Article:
I grew up at St. Joseph’s Parish in La Porte, Indiana, and our parish cemetery was located about five blocks from the church. To this day, a Mass is celebrated in St. Joseph’s Cemetery on Memorial Day, followed by coffee and doughnuts, and then private visits to the graves of veterans and deceased loved ones.
Buried there is Harvey Neary, my father’s uncle, who was presumed dead in France in WW I after they found his dog tag on the battlefield. My great-grandmother refused to believe the telegram that she received saying he was killed in action, and by some miracle, he was eventually found alive. One of my cousins received a battlefield commission in Korea when his squadron was ambushed and he was one of the few that survived.
My own father served in the Air Force during peace time, serving for a time in Alaska, and then in Cottonwood, Idaho, where he met my mother—for which I am eternally grateful.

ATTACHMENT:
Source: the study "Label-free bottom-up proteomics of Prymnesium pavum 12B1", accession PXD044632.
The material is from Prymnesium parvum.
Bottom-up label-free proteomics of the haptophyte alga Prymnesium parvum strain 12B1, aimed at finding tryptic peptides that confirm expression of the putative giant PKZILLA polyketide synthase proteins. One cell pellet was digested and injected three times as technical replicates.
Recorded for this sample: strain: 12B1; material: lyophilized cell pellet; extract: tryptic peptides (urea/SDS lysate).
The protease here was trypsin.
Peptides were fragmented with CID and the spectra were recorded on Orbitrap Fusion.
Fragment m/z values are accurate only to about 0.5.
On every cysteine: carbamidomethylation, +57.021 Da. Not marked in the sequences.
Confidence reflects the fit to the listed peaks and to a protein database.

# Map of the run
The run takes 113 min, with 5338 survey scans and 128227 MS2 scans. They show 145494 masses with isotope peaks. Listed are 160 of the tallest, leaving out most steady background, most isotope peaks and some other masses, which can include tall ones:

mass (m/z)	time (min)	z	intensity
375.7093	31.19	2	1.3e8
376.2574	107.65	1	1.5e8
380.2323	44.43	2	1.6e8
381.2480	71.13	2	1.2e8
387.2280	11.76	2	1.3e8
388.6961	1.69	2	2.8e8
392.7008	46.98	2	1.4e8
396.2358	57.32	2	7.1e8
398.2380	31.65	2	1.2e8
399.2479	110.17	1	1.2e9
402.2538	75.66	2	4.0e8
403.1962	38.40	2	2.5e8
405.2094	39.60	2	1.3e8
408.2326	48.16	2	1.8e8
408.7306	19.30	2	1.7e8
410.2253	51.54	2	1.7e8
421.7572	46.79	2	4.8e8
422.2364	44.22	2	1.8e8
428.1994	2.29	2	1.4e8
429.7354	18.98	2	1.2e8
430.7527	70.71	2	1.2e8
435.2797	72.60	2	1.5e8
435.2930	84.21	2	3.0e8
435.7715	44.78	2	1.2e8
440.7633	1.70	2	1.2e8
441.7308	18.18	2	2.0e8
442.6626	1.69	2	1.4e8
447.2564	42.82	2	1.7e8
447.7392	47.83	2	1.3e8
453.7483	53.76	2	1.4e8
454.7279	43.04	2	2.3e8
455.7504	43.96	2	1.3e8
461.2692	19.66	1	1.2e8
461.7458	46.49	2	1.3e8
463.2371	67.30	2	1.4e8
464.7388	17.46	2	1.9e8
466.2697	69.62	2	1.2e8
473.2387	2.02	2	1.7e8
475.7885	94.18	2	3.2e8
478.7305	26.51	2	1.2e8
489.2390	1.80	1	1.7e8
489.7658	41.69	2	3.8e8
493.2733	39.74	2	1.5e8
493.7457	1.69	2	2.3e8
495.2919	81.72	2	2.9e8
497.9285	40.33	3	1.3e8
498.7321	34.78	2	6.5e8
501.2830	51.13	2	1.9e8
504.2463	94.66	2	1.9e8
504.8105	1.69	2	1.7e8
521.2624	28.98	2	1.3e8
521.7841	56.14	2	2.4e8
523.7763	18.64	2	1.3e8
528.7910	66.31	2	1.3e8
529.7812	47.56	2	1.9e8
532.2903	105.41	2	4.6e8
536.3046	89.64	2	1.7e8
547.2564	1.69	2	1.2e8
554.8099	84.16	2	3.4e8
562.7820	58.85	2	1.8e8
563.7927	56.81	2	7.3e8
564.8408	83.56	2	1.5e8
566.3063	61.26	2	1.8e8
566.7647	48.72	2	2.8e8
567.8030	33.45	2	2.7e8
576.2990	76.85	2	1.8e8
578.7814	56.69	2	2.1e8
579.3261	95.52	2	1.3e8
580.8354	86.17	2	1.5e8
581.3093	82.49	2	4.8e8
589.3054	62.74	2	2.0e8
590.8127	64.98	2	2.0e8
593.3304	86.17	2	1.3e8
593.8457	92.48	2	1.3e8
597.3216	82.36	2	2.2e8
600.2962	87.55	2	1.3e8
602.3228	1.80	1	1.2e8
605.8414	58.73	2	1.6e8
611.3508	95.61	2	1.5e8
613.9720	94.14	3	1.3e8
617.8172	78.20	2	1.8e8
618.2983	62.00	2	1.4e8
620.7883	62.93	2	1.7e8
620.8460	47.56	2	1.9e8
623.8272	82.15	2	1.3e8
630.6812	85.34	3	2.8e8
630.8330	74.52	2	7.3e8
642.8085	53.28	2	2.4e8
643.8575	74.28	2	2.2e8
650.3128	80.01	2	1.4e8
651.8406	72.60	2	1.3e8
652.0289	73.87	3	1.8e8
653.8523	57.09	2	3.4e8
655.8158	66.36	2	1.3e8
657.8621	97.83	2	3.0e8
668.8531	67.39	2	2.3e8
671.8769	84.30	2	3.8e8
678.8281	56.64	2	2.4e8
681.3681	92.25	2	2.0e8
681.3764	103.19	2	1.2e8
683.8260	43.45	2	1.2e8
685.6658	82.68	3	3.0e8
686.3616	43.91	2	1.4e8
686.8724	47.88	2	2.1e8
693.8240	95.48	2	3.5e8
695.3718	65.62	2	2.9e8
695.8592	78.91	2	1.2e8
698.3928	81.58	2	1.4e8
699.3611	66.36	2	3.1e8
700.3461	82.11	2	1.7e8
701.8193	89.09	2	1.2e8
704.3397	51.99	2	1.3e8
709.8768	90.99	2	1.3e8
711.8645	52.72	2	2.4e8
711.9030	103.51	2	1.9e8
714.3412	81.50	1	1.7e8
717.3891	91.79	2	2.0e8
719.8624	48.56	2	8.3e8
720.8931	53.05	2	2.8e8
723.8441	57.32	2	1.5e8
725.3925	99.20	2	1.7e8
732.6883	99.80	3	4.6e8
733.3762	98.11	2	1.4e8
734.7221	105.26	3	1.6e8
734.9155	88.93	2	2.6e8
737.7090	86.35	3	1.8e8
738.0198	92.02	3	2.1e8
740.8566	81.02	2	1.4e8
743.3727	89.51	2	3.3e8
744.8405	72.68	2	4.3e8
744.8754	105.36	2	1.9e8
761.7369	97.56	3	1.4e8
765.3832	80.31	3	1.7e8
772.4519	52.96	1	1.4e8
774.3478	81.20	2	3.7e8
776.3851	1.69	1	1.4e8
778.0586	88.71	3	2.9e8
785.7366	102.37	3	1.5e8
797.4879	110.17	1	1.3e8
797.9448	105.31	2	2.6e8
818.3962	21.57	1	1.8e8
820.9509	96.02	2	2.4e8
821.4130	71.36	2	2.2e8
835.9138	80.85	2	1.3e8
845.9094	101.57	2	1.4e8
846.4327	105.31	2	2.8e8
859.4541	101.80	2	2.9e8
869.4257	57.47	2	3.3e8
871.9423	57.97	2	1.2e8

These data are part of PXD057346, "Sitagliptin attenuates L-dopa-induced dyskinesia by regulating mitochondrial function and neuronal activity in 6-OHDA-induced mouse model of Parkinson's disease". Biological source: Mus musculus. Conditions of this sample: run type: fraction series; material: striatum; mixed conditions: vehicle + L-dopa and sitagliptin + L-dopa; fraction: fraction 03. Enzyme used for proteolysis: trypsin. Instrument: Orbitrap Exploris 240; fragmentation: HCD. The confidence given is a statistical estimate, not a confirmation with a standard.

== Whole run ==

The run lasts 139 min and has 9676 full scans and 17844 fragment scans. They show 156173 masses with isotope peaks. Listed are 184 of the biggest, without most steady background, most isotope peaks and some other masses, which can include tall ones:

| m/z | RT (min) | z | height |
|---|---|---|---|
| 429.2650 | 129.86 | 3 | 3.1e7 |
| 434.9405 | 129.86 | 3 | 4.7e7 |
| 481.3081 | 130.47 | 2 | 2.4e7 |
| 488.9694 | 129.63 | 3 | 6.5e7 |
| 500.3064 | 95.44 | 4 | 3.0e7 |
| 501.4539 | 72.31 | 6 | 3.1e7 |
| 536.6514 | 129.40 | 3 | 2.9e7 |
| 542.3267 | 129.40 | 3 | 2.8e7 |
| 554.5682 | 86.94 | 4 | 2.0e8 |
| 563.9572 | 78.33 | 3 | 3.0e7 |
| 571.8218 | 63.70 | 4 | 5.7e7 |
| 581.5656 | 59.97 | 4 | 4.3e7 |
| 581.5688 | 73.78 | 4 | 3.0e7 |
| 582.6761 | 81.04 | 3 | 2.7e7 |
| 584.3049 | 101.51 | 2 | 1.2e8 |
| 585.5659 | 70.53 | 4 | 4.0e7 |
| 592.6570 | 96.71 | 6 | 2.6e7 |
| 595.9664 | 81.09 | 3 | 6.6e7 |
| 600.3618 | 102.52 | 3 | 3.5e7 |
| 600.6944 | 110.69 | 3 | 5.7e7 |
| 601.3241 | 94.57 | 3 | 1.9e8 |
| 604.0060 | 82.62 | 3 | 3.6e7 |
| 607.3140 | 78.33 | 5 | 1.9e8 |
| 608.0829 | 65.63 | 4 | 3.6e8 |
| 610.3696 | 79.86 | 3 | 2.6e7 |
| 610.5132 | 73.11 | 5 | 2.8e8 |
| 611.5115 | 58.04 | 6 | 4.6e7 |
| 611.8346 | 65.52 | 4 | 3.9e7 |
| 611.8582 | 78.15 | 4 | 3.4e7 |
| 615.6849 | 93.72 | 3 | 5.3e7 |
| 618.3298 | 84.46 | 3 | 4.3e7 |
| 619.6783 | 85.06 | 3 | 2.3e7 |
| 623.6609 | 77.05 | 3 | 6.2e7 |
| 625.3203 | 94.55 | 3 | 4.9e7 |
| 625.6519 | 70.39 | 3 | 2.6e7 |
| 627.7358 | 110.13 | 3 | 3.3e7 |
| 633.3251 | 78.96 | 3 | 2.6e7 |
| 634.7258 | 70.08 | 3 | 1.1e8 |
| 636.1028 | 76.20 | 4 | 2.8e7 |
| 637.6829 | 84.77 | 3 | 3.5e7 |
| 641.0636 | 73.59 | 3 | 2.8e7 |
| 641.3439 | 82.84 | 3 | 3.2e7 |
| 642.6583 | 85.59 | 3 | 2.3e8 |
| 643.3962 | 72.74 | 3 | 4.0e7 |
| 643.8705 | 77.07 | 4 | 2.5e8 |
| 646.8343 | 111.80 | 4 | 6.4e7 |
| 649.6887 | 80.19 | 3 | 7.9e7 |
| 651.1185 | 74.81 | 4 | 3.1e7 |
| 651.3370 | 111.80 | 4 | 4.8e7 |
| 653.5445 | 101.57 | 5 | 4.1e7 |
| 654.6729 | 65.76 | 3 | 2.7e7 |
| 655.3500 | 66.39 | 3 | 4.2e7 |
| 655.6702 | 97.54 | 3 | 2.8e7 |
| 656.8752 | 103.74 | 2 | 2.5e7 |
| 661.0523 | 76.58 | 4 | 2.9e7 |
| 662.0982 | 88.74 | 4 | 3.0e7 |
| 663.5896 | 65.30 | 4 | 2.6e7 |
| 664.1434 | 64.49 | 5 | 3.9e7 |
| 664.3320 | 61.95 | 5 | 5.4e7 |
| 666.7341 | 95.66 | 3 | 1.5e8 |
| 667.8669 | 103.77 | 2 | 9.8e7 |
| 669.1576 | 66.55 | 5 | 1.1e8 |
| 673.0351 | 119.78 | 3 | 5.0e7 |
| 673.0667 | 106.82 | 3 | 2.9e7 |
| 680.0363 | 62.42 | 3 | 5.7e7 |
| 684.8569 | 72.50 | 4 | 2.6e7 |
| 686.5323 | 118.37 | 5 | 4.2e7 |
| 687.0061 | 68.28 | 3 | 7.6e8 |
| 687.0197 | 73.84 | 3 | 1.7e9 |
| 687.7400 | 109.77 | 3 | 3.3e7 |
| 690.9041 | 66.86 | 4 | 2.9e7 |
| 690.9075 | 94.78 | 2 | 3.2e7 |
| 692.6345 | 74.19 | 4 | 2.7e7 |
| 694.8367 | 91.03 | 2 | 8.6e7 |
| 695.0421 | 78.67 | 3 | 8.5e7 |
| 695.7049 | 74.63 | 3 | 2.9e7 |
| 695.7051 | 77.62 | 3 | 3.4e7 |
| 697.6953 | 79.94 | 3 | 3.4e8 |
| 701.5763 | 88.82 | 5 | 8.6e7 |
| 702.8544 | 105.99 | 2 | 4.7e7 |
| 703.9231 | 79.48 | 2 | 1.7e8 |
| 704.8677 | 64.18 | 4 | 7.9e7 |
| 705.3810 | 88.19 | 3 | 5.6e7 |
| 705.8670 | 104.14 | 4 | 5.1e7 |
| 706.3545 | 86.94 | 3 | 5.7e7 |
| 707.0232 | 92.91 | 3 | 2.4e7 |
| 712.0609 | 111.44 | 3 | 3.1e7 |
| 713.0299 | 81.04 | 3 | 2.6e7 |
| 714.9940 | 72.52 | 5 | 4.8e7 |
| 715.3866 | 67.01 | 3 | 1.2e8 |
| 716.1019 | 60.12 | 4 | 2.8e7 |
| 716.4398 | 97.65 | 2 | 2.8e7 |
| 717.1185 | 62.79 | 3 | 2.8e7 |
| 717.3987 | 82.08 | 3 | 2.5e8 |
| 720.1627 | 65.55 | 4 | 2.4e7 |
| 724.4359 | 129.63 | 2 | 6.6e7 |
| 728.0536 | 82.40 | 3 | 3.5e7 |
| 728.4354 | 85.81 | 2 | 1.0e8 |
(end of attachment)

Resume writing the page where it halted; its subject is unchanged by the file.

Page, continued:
While at Notre Dame, I served as an R.O.T.C. chaplain and came to know the officers who taught there quite well. I met one Air Force colonel who told me that he had been imprisoned and tortured in Vietnam, and was filled with hatred towards his captors. He realized one day that hatred was destroying him, so he prayed for and received the grace to forgive his captors.
His words echoed those of Erich Maria Remarque in his novel, All Quiet on the Western Front, who wrote, “Why do they never tell us that you are poor devils like us, that your mothers are just as anxious as ours, and that we have the same fear of death, and the same dying, and the same agony—Forgive me, comrade; how could you be my enemy?”
Some of the most courageous, wise, and humble people I have met in my life have been people who have served in the Armed Forces. Almost none of them have come from privileged backgrounds. They were guided by higher principles, and if they ever experienced the horror of war, refused to glorify it. They knew that war always represents the failure of human beings to love one another, or to heed Christ’s unceasing call to love our enemies.
Let us honor those who paid the ultimate price in serving our country this Memorial Day, and honor all of you who are veterans in our parish.
We also pray for those affected by the 40 active conflicts in the world today, that human hearts can awaken to love, and that one day the scourge of war may cease forever.
Yours in Christ,